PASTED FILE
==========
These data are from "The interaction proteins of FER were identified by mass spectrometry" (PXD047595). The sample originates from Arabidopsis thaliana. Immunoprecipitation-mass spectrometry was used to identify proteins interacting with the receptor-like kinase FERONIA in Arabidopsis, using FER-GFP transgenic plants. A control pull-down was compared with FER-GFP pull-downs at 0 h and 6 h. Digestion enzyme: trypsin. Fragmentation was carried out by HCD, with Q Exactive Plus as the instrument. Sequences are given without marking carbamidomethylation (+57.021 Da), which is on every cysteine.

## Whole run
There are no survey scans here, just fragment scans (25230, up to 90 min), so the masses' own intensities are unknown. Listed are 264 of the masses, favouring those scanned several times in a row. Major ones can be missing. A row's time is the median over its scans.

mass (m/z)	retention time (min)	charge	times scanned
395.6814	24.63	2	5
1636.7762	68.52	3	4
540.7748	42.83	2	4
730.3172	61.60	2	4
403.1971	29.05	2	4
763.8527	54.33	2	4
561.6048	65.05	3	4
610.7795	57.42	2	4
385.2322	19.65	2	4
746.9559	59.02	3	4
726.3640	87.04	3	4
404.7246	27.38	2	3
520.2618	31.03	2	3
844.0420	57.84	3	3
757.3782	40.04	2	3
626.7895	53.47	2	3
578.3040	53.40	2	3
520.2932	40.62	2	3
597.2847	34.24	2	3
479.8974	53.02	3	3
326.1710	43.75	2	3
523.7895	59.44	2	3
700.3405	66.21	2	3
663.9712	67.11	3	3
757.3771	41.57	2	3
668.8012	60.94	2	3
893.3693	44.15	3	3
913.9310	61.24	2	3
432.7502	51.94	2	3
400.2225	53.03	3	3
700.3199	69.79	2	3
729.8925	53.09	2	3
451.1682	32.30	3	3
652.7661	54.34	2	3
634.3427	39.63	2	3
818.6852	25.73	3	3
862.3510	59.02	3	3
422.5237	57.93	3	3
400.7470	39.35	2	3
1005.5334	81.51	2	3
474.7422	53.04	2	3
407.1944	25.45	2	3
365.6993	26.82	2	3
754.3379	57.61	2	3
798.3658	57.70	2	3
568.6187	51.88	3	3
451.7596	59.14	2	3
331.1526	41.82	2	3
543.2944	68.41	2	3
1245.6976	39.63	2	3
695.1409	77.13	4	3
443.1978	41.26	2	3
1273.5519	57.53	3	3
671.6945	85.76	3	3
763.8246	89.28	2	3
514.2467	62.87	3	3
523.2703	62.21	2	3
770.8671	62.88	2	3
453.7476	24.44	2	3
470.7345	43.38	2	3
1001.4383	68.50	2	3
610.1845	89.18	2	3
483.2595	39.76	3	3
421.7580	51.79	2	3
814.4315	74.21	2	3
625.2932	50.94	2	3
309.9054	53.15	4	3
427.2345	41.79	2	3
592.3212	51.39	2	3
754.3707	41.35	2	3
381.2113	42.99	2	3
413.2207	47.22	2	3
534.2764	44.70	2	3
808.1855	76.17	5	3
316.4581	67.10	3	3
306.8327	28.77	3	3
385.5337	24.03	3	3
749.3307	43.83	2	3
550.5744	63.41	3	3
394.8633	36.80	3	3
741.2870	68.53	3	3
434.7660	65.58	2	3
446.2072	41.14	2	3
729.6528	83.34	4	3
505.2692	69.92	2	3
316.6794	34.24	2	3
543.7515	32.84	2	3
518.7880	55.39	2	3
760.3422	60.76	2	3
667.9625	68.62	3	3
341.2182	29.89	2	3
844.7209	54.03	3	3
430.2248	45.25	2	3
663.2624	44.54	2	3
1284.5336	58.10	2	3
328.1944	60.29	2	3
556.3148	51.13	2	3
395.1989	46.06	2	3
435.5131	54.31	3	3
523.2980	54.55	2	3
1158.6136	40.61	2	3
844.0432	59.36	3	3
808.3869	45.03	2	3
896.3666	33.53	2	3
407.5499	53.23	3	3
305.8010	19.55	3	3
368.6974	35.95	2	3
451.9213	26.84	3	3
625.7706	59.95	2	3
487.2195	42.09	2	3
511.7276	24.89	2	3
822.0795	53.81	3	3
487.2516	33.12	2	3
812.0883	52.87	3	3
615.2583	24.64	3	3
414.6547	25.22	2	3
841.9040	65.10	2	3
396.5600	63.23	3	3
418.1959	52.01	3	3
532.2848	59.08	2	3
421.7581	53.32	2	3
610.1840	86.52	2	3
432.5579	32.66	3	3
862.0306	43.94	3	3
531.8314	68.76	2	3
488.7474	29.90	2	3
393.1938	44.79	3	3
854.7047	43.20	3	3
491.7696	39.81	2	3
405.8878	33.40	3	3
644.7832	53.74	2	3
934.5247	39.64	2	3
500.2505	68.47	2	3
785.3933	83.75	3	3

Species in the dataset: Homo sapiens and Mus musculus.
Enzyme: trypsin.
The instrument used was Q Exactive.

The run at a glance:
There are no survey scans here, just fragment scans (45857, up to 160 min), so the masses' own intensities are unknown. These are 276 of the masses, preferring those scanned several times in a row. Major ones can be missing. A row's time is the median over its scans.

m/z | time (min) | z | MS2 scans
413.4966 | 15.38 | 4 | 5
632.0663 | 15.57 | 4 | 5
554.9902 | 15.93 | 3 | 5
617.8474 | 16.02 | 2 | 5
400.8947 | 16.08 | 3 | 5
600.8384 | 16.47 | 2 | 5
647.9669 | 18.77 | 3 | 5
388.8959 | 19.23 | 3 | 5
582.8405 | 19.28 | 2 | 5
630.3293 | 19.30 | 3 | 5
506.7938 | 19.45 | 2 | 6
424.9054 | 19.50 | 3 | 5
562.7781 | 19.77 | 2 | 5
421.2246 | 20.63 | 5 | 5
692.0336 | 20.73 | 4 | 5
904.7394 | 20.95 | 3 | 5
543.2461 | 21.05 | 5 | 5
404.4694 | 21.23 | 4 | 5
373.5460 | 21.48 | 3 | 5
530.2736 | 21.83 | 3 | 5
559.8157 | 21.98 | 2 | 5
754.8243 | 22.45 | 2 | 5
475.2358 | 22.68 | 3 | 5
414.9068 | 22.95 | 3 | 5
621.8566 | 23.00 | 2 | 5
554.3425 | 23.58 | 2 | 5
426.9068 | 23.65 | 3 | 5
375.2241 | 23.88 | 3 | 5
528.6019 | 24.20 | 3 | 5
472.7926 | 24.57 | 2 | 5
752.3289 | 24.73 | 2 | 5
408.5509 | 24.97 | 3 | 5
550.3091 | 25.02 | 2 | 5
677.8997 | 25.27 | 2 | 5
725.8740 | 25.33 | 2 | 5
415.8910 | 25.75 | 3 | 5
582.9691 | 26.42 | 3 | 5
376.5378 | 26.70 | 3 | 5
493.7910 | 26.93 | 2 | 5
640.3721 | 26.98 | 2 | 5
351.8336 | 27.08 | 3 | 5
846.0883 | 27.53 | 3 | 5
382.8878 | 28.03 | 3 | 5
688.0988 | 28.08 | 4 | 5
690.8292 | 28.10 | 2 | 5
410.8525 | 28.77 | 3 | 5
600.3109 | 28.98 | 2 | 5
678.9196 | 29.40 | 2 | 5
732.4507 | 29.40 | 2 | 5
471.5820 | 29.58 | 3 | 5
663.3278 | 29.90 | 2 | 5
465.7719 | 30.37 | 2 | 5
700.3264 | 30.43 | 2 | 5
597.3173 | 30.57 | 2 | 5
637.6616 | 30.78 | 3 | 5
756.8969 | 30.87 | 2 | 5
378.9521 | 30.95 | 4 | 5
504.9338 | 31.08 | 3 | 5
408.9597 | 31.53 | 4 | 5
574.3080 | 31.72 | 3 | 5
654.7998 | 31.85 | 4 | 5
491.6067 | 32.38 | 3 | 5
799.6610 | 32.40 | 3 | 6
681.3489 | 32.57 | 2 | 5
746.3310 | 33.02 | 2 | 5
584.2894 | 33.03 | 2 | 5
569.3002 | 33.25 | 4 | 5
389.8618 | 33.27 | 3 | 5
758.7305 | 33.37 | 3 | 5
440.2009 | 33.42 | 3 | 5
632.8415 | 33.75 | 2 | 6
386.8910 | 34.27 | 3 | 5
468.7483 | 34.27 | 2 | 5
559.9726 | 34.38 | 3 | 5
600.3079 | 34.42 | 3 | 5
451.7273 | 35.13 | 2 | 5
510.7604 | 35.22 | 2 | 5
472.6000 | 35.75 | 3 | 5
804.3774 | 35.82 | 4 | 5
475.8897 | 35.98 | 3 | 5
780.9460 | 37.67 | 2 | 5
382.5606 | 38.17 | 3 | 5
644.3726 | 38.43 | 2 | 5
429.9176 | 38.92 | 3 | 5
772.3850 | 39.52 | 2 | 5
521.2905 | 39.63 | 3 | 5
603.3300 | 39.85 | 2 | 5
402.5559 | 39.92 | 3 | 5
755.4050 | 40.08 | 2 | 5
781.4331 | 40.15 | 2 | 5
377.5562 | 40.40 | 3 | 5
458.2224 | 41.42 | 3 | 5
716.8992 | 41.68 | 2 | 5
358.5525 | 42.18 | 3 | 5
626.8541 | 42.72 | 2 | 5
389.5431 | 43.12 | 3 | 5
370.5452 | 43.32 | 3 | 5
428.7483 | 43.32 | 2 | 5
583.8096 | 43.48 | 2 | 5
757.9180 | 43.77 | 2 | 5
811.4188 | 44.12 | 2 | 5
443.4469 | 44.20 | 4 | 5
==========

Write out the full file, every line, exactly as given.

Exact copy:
These data are from "The interaction proteins of FER were identified by mass spectrometry" (PXD047595). The sample originates from Arabidopsis thaliana. Immunoprecipitation-mass spectrometry was used to identify proteins interacting with the receptor-like kinase FERONIA in Arabidopsis, using FER-GFP transgenic plants. A control pull-down was compared with FER-GFP pull-downs at 0 h and 6 h. Digestion enzyme: trypsin. Fragmentation was carried out by HCD, with Q Exactive Plus as the instrument. Sequences are given without marking carbamidomethylation (+57.021 Da), which is on every cysteine.

## Whole run
There are no survey scans here, just fragment scans (25230, up to 90 min), so the masses' own intensities are unknown. Listed are 264 of the masses, favouring those scanned several times in a row. Major ones can be missing. A row's time is the median over its scans.

mass (m/z)	retention time (min)	charge	times scanned
395.6814	24.63	2	5
1636.7762	68.52	3	4
540.7748	42.83	2	4
730.3172	61.60	2	4
403.1971	29.05	2	4
763.8527	54.33	2	4
561.6048	65.05	3	4
610.7795	57.42	2	4
385.2322	19.65	2	4
746.9559	59.02	3	4
726.3640	87.04	3	4
404.7246	27.38	2	3
520.2618	31.03	2	3
844.0420	57.84	3	3
757.3782	40.04	2	3
626.7895	53.47	2	3
578.3040	53.40	2	3
520.2932	40.62	2	3
597.2847	34.24	2	3
479.8974	53.02	3	3
326.1710	43.75	2	3
523.7895	59.44	2	3
700.3405	66.21	2	3
663.9712	67.11	3	3
757.3771	41.57	2	3
668.8012	60.94	2	3
893.3693	44.15	3	3
913.9310	61.24	2	3
432.7502	51.94	2	3
400.2225	53.03	3	3
700.3199	69.79	2	3
729.8925	53.09	2	3
451.1682	32.30	3	3
652.7661	54.34	2	3
634.3427	39.63	2	3
818.6852	25.73	3	3
862.3510	59.02	3	3
422.5237	57.93	3	3
400.7470	39.35	2	3
1005.5334	81.51	2	3
474.7422	53.04	2	3
407.1944	25.45	2	3
365.6993	26.82	2	3
754.3379	57.61	2	3
798.3658	57.70	2	3
568.6187	51.88	3	3
451.7596	59.14	2	3
331.1526	41.82	2	3
543.2944	68.41	2	3
1245.6976	39.63	2	3
695.1409	77.13	4	3
443.1978	41.26	2	3
1273.5519	57.53	3	3
671.6945	85.76	3	3
763.8246	89.28	2	3
514.2467	62.87	3	3
523.2703	62.21	2	3
770.8671	62.88	2	3
453.7476	24.44	2	3
470.7345	43.38	2	3
1001.4383	68.50	2	3
610.1845	89.18	2	3
483.2595	39.76	3	3
421.7580	51.79	2	3
814.4315	74.21	2	3
625.2932	50.94	2	3
309.9054	53.15	4	3
427.2345	41.79	2	3
592.3212	51.39	2	3
754.3707	41.35	2	3
381.2113	42.99	2	3
413.2207	47.22	2	3
534.2764	44.70	2	3
808.1855	76.17	5	3
316.4581	67.10	3	3
306.8327	28.77	3	3
385.5337	24.03	3	3
749.3307	43.83	2	3
550.5744	63.41	3	3
394.8633	36.80	3	3
741.2870	68.53	3	3
434.7660	65.58	2	3
446.2072	41.14	2	3
729.6528	83.34	4	3
505.2692	69.92	2	3
316.6794	34.24	2	3
543.7515	32.84	2	3
518.7880	55.39	2	3
760.3422	60.76	2	3
667.9625	68.62	3	3
341.2182	29.89	2	3
844.7209	54.03	3	3
430.2248	45.25	2	3
663.2624	44.54	2	3
1284.5336	58.10	2	3
328.1944	60.29	2	3
556.3148	51.13	2	3
395.1989	46.06	2	3
435.5131	54.31	3	3
523.2980	54.55	2	3
1158.6136	40.61	2	3
844.0432	59.36	3	3
808.3869	45.03	2	3
896.3666	33.53	2	3
407.5499	53.23	3	3
305.8010	19.55	3	3
368.6974	35.95	2	3
451.9213	26.84	3	3
625.7706	59.95	2	3
487.2195	42.09	2	3
511.7276	24.89	2	3
822.0795	53.81	3	3
487.2516	33.12	2	3
812.0883	52.87	3	3
615.2583	24.64	3	3
414.6547	25.22	2	3
841.9040	65.10	2	3
396.5600	63.23	3	3
418.1959	52.01	3	3
532.2848	59.08	2	3
421.7581	53.32	2	3
610.1840	86.52	2	3
432.5579	32.66	3	3
862.0306	43.94	3	3
531.8314	68.76	2	3
488.7474	29.90	2	3
393.1938	44.79	3	3
854.7047	43.20	3	3
491.7696	39.81	2	3
405.8878	33.40	3	3
644.7832	53.74	2	3
934.5247	39.64	2	3
500.2505	68.47	2	3
785.3933	83.75	3	3

Species in the dataset: Homo sapiens and Mus musculus.
Enzyme: trypsin.
The instrument used was Q Exactive.

The run at a glance:
There are no survey scans here, just fragment scans (45857, up to 160 min), so the masses' own intensities are unknown. These are 276 of the masses, preferring those scanned several times in a row. Major ones can be missing. A row's time is the median over its scans.

m/z | time (min) | z | MS2 scans
413.4966 | 15.38 | 4 | 5
632.0663 | 15.57 | 4 | 5
554.9902 | 15.93 | 3 | 5
617.8474 | 16.02 | 2 | 5
400.8947 | 16.08 | 3 | 5
600.8384 | 16.47 | 2 | 5
647.9669 | 18.77 | 3 | 5
388.8959 | 19.23 | 3 | 5
582.8405 | 19.28 | 2 | 5
630.3293 | 19.30 | 3 | 5
506.7938 | 19.45 | 2 | 6
424.9054 | 19.50 | 3 | 5
562.7781 | 19.77 | 2 | 5
421.2246 | 20.63 | 5 | 5
692.0336 | 20.73 | 4 | 5
904.7394 | 20.95 | 3 | 5
543.2461 | 21.05 | 5 | 5
404.4694 | 21.23 | 4 | 5
373.5460 | 21.48 | 3 | 5
530.2736 | 21.83 | 3 | 5
559.8157 | 21.98 | 2 | 5
754.8243 | 22.45 | 2 | 5
475.2358 | 22.68 | 3 | 5
414.9068 | 22.95 | 3 | 5
621.8566 | 23.00 | 2 | 5
554.3425 | 23.58 | 2 | 5
426.9068 | 23.65 | 3 | 5
375.2241 | 23.88 | 3 | 5
528.6019 | 24.20 | 3 | 5
472.7926 | 24.57 | 2 | 5
752.3289 | 24.73 | 2 | 5
408.5509 | 24.97 | 3 | 5
550.3091 | 25.02 | 2 | 5
677.8997 | 25.27 | 2 | 5
725.8740 | 25.33 | 2 | 5
415.8910 | 25.75 | 3 | 5
582.9691 | 26.42 | 3 | 5
376.5378 | 26.70 | 3 | 5
493.7910 | 26.93 | 2 | 5
640.3721 | 26.98 | 2 | 5
351.8336 | 27.08 | 3 | 5
846.0883 | 27.53 | 3 | 5
382.8878 | 28.03 | 3 | 5
688.0988 | 28.08 | 4 | 5
690.8292 | 28.10 | 2 | 5
410.8525 | 28.77 | 3 | 5
600.3109 | 28.98 | 2 | 5
678.9196 | 29.40 | 2 | 5
732.4507 | 29.40 | 2 | 5
471.5820 | 29.58 | 3 | 5
663.3278 | 29.90 | 2 | 5
465.7719 | 30.37 | 2 | 5
700.3264 | 30.43 | 2 | 5
597.3173 | 30.57 | 2 | 5
637.6616 | 30.78 | 3 | 5
756.8969 | 30.87 | 2 | 5
378.9521 | 30.95 | 4 | 5
504.9338 | 31.08 | 3 | 5
408.9597 | 31.53 | 4 | 5
574.3080 | 31.72 | 3 | 5
654.7998 | 31.85 | 4 | 5
491.6067 | 32.38 | 3 | 5
799.6610 | 32.40 | 3 | 6
681.3489 | 32.57 | 2 | 5
746.3310 | 33.02 | 2 | 5
584.2894 | 33.03 | 2 | 5
569.3002 | 33.25 | 4 | 5
389.8618 | 33.27 | 3 | 5
758.7305 | 33.37 | 3 | 5
440.2009 | 33.42 | 3 | 5
632.8415 | 33.75 | 2 | 6
386.8910 | 34.27 | 3 | 5
468.7483 | 34.27 | 2 | 5
559.9726 | 34.38 | 3 | 5
600.3079 | 34.42 | 3 | 5
451.7273 | 35.13 | 2 | 5
510.7604 | 35.22 | 2 | 5
472.6000 | 35.75 | 3 | 5
804.3774 | 35.82 | 4 | 5
475.8897 | 35.98 | 3 | 5
780.9460 | 37.67 | 2 | 5
382.5606 | 38.17 | 3 | 5
644.3726 | 38.43 | 2 | 5
429.9176 | 38.92 | 3 | 5
772.3850 | 39.52 | 2 | 5
521.2905 | 39.63 | 3 | 5
603.3300 | 39.85 | 2 | 5
402.5559 | 39.92 | 3 | 5
755.4050 | 40.08 | 2 | 5
781.4331 | 40.15 | 2 | 5
377.5562 | 40.40 | 3 | 5
458.2224 | 41.42 | 3 | 5
716.8992 | 41.68 | 2 | 5
358.5525 | 42.18 | 3 | 5
626.8541 | 42.72 | 2 | 5
389.5431 | 43.12 | 3 | 5
370.5452 | 43.32 | 3 | 5
428.7483 | 43.32 | 2 | 5
583.8096 | 43.48 | 2 | 5
757.9180 | 43.77 | 2 | 5
811.4188 | 44.12 | 2 | 5
443.4469 | 44.20 | 4 | 5